Essential Movie List (that will convince you that we’re totally screwed)

I apologize to my regular visitors for not adding new entries. I am a full-time graduate student and work weekends. My schedule has kept me pretty busy, and I have other writings that I am working on that limit my ability to add new content for this blog. Below is a short list of some documentaries that I would recommend seeing. I will add a book list later.

I’m making this list because I often feel like I’m speaking a foreign language when I talk to people about the pressing problems we face today.

For example, I was discussing economic issues in a class and mentioned some concerns about the ascendency of China.  A student rebuffed these points by saying, “Heck, I think we can kick China’s ass.”  Also, family members and others have suggested to me that we can just absolve our debts to China and refuse to pay them. As if there wouldn’t be catastrophic financial repercussions of telling the world that a country holding $2 trillion of our debt can take our IOUs and stick them up their ass (simply because we don’t like them).

People like to compare our current situation to other periods of history and other challenges, not realizing that—in many ways—the problems we face at the moment are entirely unique to the entire period of human civilization, and basically unsolvable. I hope to write an entry about these problems in more detail at some point.

If you are of the opinion that all problems have some solution, I would like to inform you that the major lesson of studying history for historians is that many historical problems had no solution. Americans like to think we can overcome any challenge. By being well-versed in history, one realizes that this is utter fantasy.

For example, after the Americans acquire the atomic bomb, ask yourself: how could Japan have turned the scales towards the end of WWII?  Is there a solution for the Japanese Generals to beat America in 1945?  No.  From their perspective, they could not have won.  Just as, for the world today, when the oil runs out, we are going to starve.

Movies you should see:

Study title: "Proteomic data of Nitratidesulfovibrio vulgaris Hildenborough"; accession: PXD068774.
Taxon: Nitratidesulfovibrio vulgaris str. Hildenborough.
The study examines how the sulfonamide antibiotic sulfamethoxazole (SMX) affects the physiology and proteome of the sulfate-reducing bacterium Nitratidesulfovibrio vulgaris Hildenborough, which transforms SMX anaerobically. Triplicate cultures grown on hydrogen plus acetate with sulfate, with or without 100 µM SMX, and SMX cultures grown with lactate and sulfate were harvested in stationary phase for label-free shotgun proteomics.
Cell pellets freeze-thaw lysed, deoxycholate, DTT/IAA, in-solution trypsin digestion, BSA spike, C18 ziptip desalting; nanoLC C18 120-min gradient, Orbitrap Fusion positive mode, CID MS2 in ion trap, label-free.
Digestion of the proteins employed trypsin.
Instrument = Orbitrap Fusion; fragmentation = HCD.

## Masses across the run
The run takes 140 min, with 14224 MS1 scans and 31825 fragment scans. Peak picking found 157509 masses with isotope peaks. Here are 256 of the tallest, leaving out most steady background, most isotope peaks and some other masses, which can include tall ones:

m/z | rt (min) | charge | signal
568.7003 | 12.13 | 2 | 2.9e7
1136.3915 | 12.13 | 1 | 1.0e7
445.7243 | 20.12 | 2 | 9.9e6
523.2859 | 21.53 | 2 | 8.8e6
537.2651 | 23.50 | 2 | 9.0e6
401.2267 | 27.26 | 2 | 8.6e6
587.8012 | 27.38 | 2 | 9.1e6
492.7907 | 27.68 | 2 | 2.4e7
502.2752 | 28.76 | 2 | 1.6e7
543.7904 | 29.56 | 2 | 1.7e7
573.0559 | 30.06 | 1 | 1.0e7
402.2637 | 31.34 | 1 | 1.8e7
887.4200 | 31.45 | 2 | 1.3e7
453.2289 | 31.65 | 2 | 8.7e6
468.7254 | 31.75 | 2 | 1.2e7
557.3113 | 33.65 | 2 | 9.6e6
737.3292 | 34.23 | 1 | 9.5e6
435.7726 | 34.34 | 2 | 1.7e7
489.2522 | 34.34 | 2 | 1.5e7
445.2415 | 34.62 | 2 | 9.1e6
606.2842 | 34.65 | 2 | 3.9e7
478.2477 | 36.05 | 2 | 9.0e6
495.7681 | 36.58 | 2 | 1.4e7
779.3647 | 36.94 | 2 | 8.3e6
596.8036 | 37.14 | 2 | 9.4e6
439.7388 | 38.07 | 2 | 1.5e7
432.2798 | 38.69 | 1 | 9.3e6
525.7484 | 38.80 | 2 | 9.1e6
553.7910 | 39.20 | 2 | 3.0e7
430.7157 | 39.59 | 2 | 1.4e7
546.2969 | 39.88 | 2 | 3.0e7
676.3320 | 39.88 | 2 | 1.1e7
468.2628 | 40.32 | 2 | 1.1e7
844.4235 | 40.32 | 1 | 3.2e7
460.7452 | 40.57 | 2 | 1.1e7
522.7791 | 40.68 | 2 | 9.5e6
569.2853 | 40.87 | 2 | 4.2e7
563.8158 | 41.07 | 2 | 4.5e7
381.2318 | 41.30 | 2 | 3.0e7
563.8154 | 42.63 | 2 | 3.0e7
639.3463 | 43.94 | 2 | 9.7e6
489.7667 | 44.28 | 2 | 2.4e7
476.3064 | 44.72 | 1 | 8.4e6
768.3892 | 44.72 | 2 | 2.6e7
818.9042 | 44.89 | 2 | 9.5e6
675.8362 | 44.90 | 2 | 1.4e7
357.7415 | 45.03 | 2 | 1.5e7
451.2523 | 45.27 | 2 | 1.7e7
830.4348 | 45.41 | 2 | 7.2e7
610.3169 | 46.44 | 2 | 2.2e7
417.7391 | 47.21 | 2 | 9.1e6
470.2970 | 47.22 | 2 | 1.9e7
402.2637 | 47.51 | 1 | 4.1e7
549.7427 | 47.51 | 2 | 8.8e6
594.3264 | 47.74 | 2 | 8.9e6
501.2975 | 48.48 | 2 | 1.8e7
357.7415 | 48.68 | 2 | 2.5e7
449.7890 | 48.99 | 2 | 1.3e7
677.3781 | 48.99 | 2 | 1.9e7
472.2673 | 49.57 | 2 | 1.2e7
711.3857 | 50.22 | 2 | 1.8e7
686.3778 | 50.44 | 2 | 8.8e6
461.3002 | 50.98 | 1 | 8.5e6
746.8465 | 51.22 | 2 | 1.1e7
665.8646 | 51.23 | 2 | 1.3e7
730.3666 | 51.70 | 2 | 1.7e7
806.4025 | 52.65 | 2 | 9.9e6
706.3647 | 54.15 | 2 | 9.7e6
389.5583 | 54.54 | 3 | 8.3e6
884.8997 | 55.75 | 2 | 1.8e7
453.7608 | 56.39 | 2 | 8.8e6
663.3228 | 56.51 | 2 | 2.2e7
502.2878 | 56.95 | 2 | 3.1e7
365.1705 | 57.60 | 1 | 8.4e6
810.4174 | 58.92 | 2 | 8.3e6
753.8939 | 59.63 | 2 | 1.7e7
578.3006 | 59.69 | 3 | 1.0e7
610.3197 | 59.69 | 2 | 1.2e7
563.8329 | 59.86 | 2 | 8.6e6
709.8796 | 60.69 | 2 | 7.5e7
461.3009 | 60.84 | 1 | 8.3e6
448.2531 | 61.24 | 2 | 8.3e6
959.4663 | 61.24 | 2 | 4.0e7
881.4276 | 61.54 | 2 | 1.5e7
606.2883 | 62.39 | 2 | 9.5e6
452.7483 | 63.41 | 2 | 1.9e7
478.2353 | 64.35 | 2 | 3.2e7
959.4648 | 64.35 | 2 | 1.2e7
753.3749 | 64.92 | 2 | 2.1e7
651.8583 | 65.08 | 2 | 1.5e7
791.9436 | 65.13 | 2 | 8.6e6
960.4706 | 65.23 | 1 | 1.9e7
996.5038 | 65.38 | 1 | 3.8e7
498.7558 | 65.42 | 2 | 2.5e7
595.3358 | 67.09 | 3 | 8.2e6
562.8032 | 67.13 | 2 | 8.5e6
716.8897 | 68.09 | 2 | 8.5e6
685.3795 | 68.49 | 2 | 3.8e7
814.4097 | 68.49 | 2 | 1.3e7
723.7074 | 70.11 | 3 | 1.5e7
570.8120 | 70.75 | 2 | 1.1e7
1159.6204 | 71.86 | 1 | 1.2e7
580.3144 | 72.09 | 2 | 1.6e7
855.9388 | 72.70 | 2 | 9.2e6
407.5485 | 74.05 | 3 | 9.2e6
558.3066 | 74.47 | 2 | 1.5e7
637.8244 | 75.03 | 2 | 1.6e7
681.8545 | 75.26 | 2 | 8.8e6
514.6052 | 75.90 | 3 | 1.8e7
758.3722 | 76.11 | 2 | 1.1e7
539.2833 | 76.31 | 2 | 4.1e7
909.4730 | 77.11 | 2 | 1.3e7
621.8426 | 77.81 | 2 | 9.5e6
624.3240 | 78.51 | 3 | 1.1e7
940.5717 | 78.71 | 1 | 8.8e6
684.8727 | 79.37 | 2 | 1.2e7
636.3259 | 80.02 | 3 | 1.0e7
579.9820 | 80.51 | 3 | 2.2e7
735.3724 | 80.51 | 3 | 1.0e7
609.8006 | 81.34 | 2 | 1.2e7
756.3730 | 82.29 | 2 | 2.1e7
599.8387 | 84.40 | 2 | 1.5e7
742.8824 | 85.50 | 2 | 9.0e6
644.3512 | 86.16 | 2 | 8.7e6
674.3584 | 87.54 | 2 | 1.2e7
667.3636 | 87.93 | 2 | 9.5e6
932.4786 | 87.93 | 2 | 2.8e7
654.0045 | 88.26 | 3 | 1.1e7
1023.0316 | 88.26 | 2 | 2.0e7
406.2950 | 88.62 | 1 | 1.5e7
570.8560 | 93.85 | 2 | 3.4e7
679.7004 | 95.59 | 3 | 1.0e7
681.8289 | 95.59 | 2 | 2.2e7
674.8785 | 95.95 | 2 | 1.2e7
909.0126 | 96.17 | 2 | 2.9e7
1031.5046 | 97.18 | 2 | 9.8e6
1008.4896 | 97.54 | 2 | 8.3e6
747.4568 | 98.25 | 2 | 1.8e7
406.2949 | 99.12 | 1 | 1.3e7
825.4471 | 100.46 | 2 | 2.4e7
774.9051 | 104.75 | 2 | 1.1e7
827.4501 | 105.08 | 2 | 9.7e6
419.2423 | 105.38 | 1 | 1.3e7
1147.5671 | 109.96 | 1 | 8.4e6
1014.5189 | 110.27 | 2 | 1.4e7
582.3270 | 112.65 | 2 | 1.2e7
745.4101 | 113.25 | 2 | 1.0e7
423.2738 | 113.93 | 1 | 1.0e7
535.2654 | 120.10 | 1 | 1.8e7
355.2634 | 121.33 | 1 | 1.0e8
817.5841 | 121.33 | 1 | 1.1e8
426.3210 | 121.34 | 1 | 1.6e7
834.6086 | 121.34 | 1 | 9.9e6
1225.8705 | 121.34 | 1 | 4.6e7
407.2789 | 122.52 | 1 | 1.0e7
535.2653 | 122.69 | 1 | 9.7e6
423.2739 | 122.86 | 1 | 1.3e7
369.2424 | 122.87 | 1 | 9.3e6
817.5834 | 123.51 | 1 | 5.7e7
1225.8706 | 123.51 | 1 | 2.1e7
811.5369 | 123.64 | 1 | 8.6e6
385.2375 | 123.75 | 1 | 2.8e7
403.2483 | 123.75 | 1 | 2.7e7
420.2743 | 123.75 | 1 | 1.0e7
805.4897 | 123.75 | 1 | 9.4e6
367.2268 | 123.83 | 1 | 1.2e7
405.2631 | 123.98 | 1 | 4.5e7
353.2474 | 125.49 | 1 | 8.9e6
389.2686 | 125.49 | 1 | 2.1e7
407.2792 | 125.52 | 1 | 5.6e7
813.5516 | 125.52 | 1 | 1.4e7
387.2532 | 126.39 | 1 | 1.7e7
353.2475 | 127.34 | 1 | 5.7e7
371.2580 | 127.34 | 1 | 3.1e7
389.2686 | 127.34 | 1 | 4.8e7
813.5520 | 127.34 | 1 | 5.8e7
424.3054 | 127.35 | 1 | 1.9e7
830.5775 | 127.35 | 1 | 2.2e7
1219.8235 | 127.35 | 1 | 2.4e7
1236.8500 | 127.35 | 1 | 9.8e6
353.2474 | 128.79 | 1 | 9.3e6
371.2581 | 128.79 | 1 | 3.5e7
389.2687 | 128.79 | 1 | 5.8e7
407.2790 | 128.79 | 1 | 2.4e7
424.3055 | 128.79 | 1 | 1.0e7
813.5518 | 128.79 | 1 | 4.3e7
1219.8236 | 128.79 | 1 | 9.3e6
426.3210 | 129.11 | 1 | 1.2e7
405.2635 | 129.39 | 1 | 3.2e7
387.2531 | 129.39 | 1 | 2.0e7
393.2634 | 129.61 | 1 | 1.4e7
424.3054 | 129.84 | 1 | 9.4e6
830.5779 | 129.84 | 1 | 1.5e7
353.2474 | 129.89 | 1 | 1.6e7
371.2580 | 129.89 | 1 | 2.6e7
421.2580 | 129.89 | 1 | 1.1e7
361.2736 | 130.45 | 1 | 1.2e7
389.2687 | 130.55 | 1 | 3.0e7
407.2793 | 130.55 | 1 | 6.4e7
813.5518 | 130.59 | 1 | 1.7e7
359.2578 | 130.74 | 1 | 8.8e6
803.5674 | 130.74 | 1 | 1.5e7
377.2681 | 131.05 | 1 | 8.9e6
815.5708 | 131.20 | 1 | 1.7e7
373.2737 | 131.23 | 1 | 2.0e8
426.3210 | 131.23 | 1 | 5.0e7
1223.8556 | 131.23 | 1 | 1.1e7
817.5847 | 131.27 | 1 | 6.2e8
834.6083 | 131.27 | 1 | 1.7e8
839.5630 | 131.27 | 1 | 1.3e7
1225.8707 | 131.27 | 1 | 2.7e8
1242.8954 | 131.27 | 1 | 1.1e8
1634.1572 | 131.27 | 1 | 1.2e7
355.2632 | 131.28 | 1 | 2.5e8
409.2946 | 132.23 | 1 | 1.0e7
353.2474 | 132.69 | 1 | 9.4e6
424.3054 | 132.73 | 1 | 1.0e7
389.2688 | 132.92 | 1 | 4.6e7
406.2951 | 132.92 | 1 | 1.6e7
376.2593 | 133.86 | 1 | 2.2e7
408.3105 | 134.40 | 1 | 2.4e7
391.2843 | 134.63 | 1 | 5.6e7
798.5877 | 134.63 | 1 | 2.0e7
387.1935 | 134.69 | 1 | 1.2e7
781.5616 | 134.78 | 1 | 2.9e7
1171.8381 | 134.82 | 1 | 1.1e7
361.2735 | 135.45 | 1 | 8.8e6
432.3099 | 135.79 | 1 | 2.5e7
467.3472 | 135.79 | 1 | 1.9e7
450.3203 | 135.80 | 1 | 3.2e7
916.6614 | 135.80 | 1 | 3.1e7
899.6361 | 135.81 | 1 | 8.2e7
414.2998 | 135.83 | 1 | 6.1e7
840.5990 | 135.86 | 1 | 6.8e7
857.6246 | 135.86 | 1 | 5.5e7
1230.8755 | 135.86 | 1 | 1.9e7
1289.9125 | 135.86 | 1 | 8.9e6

• End of Suburbia
  • Crude
  • Orwell Rolls in his Grave
  • Outfoxed
  • Tapped
  • The Real Dirt on Farmer John
  • The Corporation
  • ABC documentary Earth 2100
  • Watching The Real News with Paul Jay
I have avoided mentioning films that are excessively conspiracy theorist oriented. This is a list of films that are more factual and less theoretical. The films that wildly speculate about our future and rely on many outlandish claims can sometimes be entertaining, but should not be relied upon for serious information.I would recommend the Zeitgeist 2 documentary to see a description of a human society that would be sustainable. That film will answer the question that is often asked, “Well, what do you propose we should do as humans if you are saying that our way of life doesn’t work?”

© David Metcalf


edit: 7/4/2015, some several years later. . .
I should like to say that I have been searching for answers for these problems.  I should say the odds are stacked against us, but I am not advocating quitting the task ahead nor am I trying to breed cynics.  One must comprehend the depth of the problem and the stakes before applying energy to a solution.  Beware the person with a simple answer for all the world’s troubles.  If we should find an answer, we need to find it together.  A French-style revolution fails because it leads to a Napoleon.  We need everyone to work together on a more sustainable future.  The technologies are there, but the ways they are applied are determined by those who define the social needs of the day.  Should we all get a say in what those needs actually are, I sense a more sensible world may be possible.  Anyhow, I wanted to amend this post a bit.  This was written during  a period in my life when I was still researching the depth of the problem.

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2 responses to “Essential Movie List (that will convince you that we’re totally screwed)

    • So looking at the world the way it actually is is pessimism?

      Let’s consider an analogy:

      Some very poor scientists want to do the standard optimist/pessimist psychological study. Their subjects are to walk in a room and describe the object sitting on the table. Since these are bad scientists, they tell the subjects to look at the object optimistically.

      The first subject goes in the room and, as instructed, spins a yarn about how the object is a decadent chocolate sundae with a cherry on top. The scientists approve and mark “optimist” on their check-sheet.

      The second subject walks in the room and is taken aback by the object on the table. He looks at the one-way mirror, puzzled, and says, “It’s just a piece of shit.” This upsets our poor scientists, and they speak through the speaker mounted on the wall, “Yes, this is pig-shit to be precise. But remember, try to look at the object optimistically.” The subject is confused, the object in question is just a piece of pig-shit. There are no buts about it, and no positive spin that could make him believe he likes or desires this object.

      So now let’s consider your response, “Pessimism is as pessimism does.” Is my calling a spade a spade your basis for deciding that I possess abundant pessimism about the world?

      Looking at the way the world the way it actually is is vital to improving it. You can’t fix wrongs and start moving in the right direction if you live in a fantasy about how things really work.

      I once saw an activist say that the trick to not being disillusioned is to not be illusioned in the first place. This is an extention of my idea that we need to be honest about the way things actually are if we are going to change them. For this understanding, you glibly label me as a pessimist.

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